Wi-Fi For The Masses
I’ve been working on a story about Wi-Fi for the masses in Asia (it will be appearing in this week’s Far Eastern Economic Review; I’ll post a snippet when it comes online), looking at how Wi-Fi is opening up all sorts of opportunities to leap over the traditional problems of the rural and urban poor in this part of the world: A lack of basic infrastructure, such as roads and phone lines. It’s a great topic with some inspring characters turning talk into action.
As a follow-up, here’s an interesting piece from Robert X. Cringely, who last week pointed out that with an all-in-one router costing about $70 you could become your neighbourhood’s own wireless ISP. This week Robert chronicles (via Applied Abstractions) the things that have happened since he wrote the piece. Those include at least one guy who has, since the article apppeared, followed Robert’s advice and is running an ISP in San Francisco. Good stuff, but it was just the start.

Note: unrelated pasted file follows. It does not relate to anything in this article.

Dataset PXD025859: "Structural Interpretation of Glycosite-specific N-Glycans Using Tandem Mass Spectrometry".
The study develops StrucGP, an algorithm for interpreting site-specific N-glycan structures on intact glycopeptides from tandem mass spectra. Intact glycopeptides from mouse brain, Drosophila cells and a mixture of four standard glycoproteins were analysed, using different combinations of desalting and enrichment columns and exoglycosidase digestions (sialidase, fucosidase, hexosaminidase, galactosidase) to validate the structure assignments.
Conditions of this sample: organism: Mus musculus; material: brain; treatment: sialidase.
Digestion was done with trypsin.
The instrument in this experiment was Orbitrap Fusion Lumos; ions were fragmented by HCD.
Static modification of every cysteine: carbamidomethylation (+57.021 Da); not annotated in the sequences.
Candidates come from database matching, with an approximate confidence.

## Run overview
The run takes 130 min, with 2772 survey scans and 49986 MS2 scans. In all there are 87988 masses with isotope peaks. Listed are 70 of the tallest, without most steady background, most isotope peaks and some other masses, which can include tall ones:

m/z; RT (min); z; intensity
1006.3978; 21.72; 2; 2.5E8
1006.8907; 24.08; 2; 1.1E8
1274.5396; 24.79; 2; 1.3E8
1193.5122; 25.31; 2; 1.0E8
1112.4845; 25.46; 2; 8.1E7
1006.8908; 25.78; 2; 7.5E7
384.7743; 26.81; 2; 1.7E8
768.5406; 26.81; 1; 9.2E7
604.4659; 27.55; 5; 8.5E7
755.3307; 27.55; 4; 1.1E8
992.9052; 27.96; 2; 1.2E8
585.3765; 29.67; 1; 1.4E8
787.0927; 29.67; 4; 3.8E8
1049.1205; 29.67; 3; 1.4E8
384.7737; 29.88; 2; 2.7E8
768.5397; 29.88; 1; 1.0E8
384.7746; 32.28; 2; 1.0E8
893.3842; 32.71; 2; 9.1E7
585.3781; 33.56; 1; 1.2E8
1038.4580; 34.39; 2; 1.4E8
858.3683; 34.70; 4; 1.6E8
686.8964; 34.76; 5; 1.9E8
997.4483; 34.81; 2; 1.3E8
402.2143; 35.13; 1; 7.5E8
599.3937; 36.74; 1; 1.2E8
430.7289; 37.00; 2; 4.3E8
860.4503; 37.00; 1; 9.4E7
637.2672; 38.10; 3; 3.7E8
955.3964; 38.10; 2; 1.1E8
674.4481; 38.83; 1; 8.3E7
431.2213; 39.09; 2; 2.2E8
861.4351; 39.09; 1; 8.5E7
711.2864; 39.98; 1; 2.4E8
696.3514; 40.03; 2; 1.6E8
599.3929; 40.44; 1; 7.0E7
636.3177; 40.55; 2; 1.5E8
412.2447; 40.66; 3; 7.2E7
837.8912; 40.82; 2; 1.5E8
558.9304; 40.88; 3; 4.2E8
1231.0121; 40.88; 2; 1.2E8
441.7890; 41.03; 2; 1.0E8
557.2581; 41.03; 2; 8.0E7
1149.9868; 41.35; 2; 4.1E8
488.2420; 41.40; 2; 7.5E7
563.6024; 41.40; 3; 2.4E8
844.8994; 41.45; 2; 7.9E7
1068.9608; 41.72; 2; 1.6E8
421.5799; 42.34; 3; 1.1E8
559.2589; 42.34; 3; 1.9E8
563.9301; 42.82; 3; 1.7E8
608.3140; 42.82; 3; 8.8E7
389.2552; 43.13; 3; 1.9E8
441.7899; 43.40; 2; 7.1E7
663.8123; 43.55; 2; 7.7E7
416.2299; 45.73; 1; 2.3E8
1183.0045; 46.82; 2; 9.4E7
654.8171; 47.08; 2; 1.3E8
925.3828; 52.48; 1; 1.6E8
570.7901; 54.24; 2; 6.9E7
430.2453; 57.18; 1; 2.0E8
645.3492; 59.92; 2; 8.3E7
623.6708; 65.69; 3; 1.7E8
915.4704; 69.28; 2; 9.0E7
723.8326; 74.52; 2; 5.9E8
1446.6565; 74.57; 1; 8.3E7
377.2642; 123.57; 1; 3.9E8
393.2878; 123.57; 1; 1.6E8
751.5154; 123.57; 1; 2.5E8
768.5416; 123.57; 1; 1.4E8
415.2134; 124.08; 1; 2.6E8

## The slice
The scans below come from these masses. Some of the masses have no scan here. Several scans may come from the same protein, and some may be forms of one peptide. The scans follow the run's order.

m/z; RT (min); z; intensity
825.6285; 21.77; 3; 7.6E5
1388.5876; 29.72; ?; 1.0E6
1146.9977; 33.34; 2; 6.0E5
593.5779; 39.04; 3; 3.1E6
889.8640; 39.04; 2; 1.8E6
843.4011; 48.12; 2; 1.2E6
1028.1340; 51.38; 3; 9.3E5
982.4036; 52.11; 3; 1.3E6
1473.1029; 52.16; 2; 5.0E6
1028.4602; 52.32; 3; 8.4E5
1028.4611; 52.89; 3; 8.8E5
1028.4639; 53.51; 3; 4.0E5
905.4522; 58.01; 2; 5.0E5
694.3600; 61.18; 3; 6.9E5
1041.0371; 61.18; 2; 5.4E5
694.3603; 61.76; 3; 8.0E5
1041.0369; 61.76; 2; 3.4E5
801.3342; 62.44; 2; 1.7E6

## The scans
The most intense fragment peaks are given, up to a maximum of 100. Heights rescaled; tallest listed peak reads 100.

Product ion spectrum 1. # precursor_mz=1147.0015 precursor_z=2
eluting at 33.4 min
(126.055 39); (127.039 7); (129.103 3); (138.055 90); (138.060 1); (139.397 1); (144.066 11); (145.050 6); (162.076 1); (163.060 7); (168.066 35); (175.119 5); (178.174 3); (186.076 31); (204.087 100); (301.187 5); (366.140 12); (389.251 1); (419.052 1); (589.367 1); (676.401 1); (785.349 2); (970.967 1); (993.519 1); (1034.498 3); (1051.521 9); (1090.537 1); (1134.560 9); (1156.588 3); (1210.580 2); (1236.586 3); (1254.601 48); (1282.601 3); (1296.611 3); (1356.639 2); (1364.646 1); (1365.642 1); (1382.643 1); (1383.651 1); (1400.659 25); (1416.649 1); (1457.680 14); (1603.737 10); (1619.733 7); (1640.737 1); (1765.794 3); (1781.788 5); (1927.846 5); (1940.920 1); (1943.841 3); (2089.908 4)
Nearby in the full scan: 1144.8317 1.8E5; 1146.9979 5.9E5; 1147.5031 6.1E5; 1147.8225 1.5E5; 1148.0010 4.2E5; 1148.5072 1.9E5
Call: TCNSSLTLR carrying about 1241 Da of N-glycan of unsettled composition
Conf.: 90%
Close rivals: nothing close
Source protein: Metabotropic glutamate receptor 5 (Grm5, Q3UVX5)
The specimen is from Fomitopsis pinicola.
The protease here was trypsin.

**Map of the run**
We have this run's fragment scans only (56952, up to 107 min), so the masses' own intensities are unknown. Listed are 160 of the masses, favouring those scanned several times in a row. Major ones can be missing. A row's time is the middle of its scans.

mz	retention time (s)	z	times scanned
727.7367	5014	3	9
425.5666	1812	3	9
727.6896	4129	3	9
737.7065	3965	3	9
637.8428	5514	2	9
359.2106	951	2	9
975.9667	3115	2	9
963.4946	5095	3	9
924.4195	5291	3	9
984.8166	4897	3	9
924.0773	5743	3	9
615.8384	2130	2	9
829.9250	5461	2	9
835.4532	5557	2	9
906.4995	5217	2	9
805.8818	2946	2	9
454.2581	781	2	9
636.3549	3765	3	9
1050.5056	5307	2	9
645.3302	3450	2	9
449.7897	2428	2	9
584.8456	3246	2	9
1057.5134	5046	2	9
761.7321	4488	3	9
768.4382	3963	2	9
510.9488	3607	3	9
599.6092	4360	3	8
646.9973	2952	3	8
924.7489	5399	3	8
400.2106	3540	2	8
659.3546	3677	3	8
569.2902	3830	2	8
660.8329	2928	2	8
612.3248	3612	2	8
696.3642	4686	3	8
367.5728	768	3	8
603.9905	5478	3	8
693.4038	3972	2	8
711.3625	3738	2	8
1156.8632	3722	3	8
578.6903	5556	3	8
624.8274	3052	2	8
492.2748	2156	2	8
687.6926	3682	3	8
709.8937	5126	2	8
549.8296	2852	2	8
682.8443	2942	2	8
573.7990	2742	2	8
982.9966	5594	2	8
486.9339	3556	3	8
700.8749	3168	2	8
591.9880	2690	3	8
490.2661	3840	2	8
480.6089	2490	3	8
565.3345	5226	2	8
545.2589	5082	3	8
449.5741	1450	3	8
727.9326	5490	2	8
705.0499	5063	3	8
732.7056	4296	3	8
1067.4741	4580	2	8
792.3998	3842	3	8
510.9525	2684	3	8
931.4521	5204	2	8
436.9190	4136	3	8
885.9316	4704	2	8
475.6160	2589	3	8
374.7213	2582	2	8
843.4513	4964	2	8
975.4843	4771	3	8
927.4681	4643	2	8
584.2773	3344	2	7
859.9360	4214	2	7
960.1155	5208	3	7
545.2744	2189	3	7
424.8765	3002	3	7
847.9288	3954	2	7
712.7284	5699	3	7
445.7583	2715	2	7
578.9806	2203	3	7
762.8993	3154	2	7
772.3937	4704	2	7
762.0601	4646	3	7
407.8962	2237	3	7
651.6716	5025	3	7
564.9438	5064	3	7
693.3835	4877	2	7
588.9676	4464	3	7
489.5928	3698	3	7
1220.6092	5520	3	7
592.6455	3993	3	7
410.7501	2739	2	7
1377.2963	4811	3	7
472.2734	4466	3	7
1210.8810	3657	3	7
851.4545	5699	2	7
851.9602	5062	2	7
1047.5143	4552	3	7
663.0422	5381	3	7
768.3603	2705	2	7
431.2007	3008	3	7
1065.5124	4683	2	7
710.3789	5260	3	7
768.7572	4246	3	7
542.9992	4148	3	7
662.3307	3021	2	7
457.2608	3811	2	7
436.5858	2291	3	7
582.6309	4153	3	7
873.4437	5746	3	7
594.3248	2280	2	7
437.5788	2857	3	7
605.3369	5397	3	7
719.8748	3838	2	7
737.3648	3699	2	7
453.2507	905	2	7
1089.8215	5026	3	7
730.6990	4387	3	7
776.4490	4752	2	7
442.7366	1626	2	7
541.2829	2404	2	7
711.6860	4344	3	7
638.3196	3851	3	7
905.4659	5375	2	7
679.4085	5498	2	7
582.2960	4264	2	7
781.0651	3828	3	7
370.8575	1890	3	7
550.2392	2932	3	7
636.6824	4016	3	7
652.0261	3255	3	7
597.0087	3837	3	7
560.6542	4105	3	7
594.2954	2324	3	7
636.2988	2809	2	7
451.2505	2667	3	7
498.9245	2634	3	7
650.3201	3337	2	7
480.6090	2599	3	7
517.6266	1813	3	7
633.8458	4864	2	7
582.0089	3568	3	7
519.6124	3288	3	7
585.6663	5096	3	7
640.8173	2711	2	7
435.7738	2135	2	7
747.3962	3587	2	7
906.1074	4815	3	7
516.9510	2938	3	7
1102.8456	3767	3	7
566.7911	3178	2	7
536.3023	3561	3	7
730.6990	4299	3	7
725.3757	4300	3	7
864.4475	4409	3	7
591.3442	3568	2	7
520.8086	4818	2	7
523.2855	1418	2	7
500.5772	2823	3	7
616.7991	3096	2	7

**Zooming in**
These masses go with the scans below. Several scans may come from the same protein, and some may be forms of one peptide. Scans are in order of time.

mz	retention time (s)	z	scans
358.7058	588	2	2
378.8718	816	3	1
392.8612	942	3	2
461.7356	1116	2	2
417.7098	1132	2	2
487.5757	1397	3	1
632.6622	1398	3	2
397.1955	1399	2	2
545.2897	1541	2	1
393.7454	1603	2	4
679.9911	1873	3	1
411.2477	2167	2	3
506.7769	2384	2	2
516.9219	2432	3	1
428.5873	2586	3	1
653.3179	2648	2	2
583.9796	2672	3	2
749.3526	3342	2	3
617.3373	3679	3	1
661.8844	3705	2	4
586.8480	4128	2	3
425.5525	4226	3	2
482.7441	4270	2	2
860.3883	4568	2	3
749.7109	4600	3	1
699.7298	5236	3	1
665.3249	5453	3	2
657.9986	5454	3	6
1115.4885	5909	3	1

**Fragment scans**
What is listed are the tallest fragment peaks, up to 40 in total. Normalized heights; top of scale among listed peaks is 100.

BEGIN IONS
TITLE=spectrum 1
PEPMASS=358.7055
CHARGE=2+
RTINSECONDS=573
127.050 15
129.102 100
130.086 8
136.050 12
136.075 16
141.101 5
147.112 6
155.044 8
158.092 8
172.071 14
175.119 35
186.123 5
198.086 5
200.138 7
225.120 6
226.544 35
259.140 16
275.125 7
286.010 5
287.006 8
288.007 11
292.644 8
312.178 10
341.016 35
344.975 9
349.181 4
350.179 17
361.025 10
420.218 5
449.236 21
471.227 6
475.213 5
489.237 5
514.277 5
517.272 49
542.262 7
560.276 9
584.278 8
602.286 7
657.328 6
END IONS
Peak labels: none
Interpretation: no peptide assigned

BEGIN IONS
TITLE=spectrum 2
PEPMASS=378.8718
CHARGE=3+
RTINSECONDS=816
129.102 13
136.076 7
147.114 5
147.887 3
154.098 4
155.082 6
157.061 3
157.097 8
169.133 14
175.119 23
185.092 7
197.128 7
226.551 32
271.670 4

“Moments later,” Robert goes on, ”the Chinese called, and that’s when it became clear to me that this wireless stuff is simply ideal for a high-density, low-income urban culture like that found in China. Throw a wireless router in every Chinese Internet café and you’d bring phone service and Internet to hundreds of thousands of people practically overnight. Add a little mesh networking as described last week, and the number of people served could be increased by an order of magnitude.”
Indeed. There’s a lot of people out there who don’t have computers and don’t have Internet connections. Wi-Fi is the best news for them in years.